State cleanup program continues to promote comprehensive cleanups, economic redevelopment in communities
New York State Department of Environmental Conservation Commissioner Basil Seggos announced another year of successful environmental cleanups as part of the state’s brownfield cleanup program (BCP). In 2020 alone, a total of 48 certificates of completion were issued and 94 new sites were accepted to the BCP, helping to protect public health and the environment across New York while, the DEC said, bolstering local economies through redevelopment.
"New York’s brownfield cleanup program is a powerful tool to advance the restoration and redevelopment of abandoned and underutilized properties in communities across the state and return them to productive use, benefitting local economies and improving quality of life,” Seggos said. “Despite challenges due to COVID-19, 2020 was another successful year for the brownfield cleanup program and I commend DEC’s dedicated professionals working tirelessly to make this program a success.”
A press release said, “DEC provides strict oversight of New York's BCP, which encourages the voluntary cleanup of contaminated properties known as ‘brownfields’ so these sites can be redeveloped. A brownfield site is any real property where a contaminant is present at levels exceeding health-based or environmental standards or cleanup objectives that are applicable based on the anticipated use of the property. The goal of the BCP is to encourage private-sector cleanups of brownfields and to promote redevelopment of these sites as a means to revitalize communities. Site uses may include recreation, housing, business or other uses. The BCP is an alternative to greenfield development and can help remove some of the barriers to, and provide tax incentives for, the redevelopment of urban brownfields.”
Since its inception, 1,062 applications to the BCP have been approved, and to date, 501 formerly contaminated properties statewide have been issued certificates of completion. DEC issues COC based on the agency’s review of the final engineering report, which certifies the remediation work performed by the applicants meets cleanup requirements for the protection of public health and the environment. The COC triggers the availability of tax credits for eligible parties and also allows the certificateholder to redevelop the site, subject to certain restrictions, if applicable.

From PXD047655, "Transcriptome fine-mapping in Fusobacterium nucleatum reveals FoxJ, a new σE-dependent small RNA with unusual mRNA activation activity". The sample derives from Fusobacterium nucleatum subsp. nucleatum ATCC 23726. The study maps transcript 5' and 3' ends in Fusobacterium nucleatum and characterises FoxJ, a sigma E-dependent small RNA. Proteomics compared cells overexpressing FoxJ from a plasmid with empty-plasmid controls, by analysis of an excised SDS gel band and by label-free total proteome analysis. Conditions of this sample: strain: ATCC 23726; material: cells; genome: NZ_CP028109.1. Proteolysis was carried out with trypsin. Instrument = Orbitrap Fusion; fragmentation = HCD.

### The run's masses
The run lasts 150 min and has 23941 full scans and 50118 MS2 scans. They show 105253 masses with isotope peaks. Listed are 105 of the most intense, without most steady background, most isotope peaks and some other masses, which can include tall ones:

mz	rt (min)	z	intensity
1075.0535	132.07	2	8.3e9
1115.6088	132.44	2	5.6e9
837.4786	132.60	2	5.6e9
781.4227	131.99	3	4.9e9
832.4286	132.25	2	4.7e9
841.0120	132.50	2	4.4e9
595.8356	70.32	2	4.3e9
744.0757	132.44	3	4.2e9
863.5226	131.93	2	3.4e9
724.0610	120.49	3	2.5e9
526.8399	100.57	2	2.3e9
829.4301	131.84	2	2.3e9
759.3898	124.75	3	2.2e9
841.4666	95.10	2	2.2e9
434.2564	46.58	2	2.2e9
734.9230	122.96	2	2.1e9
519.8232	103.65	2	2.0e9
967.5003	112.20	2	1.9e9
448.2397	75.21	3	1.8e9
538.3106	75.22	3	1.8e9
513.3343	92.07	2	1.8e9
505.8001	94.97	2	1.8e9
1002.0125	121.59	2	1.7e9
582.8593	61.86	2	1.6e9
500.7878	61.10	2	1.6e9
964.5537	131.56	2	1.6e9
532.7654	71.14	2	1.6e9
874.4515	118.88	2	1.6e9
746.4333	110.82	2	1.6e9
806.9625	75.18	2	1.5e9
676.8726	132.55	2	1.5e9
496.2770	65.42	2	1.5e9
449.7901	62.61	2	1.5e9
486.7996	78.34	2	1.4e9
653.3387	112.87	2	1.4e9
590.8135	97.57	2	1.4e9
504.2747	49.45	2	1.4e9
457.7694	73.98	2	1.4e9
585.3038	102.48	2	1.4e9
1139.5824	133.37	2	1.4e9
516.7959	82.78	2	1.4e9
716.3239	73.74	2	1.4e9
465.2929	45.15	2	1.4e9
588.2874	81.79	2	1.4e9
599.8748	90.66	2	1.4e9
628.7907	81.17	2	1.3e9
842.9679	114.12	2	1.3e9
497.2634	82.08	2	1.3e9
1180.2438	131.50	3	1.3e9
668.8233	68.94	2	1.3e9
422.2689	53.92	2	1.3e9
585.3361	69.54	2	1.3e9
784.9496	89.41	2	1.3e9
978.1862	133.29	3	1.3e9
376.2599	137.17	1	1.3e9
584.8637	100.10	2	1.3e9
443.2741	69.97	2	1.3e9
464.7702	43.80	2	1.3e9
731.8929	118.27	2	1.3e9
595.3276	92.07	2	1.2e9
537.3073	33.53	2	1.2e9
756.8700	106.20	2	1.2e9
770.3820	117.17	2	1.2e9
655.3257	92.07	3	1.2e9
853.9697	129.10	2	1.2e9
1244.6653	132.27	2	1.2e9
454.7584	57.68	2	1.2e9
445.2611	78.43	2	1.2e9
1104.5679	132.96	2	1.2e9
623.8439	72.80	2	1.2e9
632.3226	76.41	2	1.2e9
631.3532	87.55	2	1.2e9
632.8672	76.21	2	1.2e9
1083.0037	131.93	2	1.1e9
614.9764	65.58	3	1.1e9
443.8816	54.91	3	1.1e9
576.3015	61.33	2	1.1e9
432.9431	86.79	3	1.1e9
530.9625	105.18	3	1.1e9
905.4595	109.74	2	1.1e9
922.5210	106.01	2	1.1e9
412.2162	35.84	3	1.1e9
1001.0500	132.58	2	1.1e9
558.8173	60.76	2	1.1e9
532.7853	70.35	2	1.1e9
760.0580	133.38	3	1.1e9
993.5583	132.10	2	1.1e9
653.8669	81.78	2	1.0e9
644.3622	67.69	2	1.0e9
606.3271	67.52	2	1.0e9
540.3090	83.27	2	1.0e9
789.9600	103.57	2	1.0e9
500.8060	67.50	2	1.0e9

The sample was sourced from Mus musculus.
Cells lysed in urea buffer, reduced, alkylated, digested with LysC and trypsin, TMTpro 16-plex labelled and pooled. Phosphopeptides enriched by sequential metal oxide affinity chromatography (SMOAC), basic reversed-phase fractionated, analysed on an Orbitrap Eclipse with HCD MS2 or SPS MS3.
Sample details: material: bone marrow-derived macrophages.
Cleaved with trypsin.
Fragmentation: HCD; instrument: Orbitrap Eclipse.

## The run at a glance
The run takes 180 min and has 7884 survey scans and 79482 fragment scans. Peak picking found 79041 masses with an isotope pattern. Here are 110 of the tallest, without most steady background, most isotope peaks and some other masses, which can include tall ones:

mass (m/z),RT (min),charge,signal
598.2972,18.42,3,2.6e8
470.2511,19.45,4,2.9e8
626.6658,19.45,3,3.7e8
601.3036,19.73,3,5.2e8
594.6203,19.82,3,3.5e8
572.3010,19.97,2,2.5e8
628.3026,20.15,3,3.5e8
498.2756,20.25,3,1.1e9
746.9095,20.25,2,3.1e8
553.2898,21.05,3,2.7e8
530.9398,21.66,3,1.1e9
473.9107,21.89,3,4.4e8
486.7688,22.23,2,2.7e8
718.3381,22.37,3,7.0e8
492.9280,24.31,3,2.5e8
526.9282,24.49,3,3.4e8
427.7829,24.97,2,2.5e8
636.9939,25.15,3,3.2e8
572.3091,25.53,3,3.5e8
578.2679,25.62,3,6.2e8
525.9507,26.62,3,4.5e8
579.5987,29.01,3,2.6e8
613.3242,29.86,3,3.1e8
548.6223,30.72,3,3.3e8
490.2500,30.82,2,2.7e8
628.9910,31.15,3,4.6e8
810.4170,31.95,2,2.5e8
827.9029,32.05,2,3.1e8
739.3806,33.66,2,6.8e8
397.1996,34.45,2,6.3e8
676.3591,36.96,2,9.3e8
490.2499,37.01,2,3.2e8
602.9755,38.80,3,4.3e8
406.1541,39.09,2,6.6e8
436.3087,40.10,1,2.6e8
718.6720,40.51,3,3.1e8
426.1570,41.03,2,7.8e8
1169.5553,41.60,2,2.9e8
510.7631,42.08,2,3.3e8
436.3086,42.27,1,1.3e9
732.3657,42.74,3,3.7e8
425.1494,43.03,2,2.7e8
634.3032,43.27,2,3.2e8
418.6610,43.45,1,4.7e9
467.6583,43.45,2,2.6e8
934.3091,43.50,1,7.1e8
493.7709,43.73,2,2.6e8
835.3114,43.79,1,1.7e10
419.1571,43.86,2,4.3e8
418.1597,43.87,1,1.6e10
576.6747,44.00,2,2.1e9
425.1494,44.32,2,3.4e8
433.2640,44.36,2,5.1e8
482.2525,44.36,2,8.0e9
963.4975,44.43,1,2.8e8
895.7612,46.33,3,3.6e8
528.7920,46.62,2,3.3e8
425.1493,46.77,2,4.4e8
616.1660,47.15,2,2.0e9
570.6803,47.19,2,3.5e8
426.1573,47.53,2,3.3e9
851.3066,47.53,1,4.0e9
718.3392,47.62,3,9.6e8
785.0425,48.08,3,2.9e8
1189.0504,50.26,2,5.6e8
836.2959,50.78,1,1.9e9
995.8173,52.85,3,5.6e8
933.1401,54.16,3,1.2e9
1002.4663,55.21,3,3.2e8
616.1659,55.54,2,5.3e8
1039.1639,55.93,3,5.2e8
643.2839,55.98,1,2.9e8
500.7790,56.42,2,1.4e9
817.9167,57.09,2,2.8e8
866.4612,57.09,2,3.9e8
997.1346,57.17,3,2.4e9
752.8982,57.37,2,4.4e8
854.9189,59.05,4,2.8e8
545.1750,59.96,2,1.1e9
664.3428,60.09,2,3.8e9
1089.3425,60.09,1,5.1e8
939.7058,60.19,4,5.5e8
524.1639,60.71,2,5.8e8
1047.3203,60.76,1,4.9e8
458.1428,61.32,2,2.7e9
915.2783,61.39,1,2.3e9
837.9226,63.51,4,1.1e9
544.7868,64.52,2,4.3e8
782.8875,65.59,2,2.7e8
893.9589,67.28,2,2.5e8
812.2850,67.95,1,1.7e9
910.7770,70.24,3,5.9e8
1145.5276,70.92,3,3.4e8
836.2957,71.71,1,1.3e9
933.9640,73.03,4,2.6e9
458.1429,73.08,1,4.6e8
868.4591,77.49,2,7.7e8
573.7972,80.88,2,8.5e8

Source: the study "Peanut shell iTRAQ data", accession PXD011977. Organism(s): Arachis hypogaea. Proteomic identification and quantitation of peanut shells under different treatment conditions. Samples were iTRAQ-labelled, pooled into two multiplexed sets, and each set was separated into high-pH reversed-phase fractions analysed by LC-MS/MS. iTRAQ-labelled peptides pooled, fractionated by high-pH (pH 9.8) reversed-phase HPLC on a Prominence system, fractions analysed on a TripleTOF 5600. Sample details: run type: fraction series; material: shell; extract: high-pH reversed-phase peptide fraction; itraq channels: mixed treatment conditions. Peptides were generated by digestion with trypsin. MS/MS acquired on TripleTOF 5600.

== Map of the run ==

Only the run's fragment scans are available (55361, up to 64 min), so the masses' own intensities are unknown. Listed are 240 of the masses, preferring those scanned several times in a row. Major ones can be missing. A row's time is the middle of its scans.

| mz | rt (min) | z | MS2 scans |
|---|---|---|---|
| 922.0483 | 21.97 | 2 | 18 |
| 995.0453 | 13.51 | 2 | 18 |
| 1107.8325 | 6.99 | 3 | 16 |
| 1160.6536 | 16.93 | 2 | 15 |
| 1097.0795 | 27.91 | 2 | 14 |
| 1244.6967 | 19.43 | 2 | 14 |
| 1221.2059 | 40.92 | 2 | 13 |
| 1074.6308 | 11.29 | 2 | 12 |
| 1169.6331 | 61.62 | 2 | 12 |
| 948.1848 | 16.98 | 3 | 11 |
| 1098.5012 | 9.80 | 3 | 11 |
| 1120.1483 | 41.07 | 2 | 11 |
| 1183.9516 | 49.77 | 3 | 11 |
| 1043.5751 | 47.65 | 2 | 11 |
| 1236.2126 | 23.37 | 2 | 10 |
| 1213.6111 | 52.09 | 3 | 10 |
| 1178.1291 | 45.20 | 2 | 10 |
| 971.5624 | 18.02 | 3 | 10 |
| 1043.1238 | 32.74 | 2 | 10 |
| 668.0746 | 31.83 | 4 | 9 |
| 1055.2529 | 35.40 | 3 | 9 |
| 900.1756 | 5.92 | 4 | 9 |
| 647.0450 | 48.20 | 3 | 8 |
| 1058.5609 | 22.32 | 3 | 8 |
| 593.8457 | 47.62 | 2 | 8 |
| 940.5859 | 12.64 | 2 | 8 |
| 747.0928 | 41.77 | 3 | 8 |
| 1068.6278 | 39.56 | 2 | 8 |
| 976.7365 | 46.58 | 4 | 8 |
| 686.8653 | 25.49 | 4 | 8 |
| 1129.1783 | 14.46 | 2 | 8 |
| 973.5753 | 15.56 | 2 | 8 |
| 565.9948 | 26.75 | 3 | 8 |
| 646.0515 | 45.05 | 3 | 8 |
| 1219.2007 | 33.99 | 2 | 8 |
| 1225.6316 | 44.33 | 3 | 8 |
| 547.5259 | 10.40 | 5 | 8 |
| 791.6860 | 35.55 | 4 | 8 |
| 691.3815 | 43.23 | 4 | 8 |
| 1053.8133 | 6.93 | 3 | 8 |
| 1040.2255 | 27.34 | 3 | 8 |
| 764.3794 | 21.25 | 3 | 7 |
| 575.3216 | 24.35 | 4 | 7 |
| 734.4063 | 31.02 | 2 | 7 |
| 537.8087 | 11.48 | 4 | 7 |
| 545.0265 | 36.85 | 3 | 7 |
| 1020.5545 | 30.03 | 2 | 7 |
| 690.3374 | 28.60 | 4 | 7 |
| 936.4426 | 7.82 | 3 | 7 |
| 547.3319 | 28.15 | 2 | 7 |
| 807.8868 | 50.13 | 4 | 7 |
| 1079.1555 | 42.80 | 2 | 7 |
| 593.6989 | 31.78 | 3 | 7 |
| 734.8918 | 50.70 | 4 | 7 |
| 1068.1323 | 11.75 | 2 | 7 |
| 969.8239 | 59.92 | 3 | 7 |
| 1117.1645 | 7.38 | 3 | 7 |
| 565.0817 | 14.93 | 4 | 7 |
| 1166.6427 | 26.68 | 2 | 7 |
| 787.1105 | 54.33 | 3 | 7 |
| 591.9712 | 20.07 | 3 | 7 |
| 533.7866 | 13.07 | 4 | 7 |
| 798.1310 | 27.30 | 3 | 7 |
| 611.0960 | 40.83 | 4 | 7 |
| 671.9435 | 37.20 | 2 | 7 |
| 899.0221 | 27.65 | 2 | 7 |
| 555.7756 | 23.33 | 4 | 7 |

A number of the completed BCP projects are located in the New York Department of State’s Brownfield Opportunity Areas. The BOA program provides communities with guidance, expertise and financial assistance to help develop revitalization strategies for areas affected by brownfields or economic distress. The press release noted, “BCP and BOA programs complement one another and, along with DEC partners including the State Department of Health and State Office of Homes and Community Renewal, help transform former industrial sites into community assets that support businesses, jobs and revenues for local economies and provide new housing and public amenities.”
“New York’s brownfield cleanup program plays an important role in revitalizing communities around the state,” Secretary of State Rossana Rosado said. “The Department of State is proud to work in partnership with the Department of Environmental Conservation and communities throughout New York in designating close to 60 Brownfield Opportunity Areas around the state to transform brownfields from liabilities to community assets that reinvigorate the local economy.”
HCR Commissioner RuthAnne Visnauskas said, “By cleaning up contaminated sites for redevelopment, we can build affordable housing, further economic growth and improve public health in communities where revitalization efforts are needed most. Congratulations to DEC for another successful year carrying out New York’s brownfield cleanup program that is helping to restore our environment and achieve a more sustainable future for us all.”
For more information on the BCP, visit DEC’s BCP webpage. A list of sites that have been completed and issued a COC in New York can be found at the NYS Open Data Website.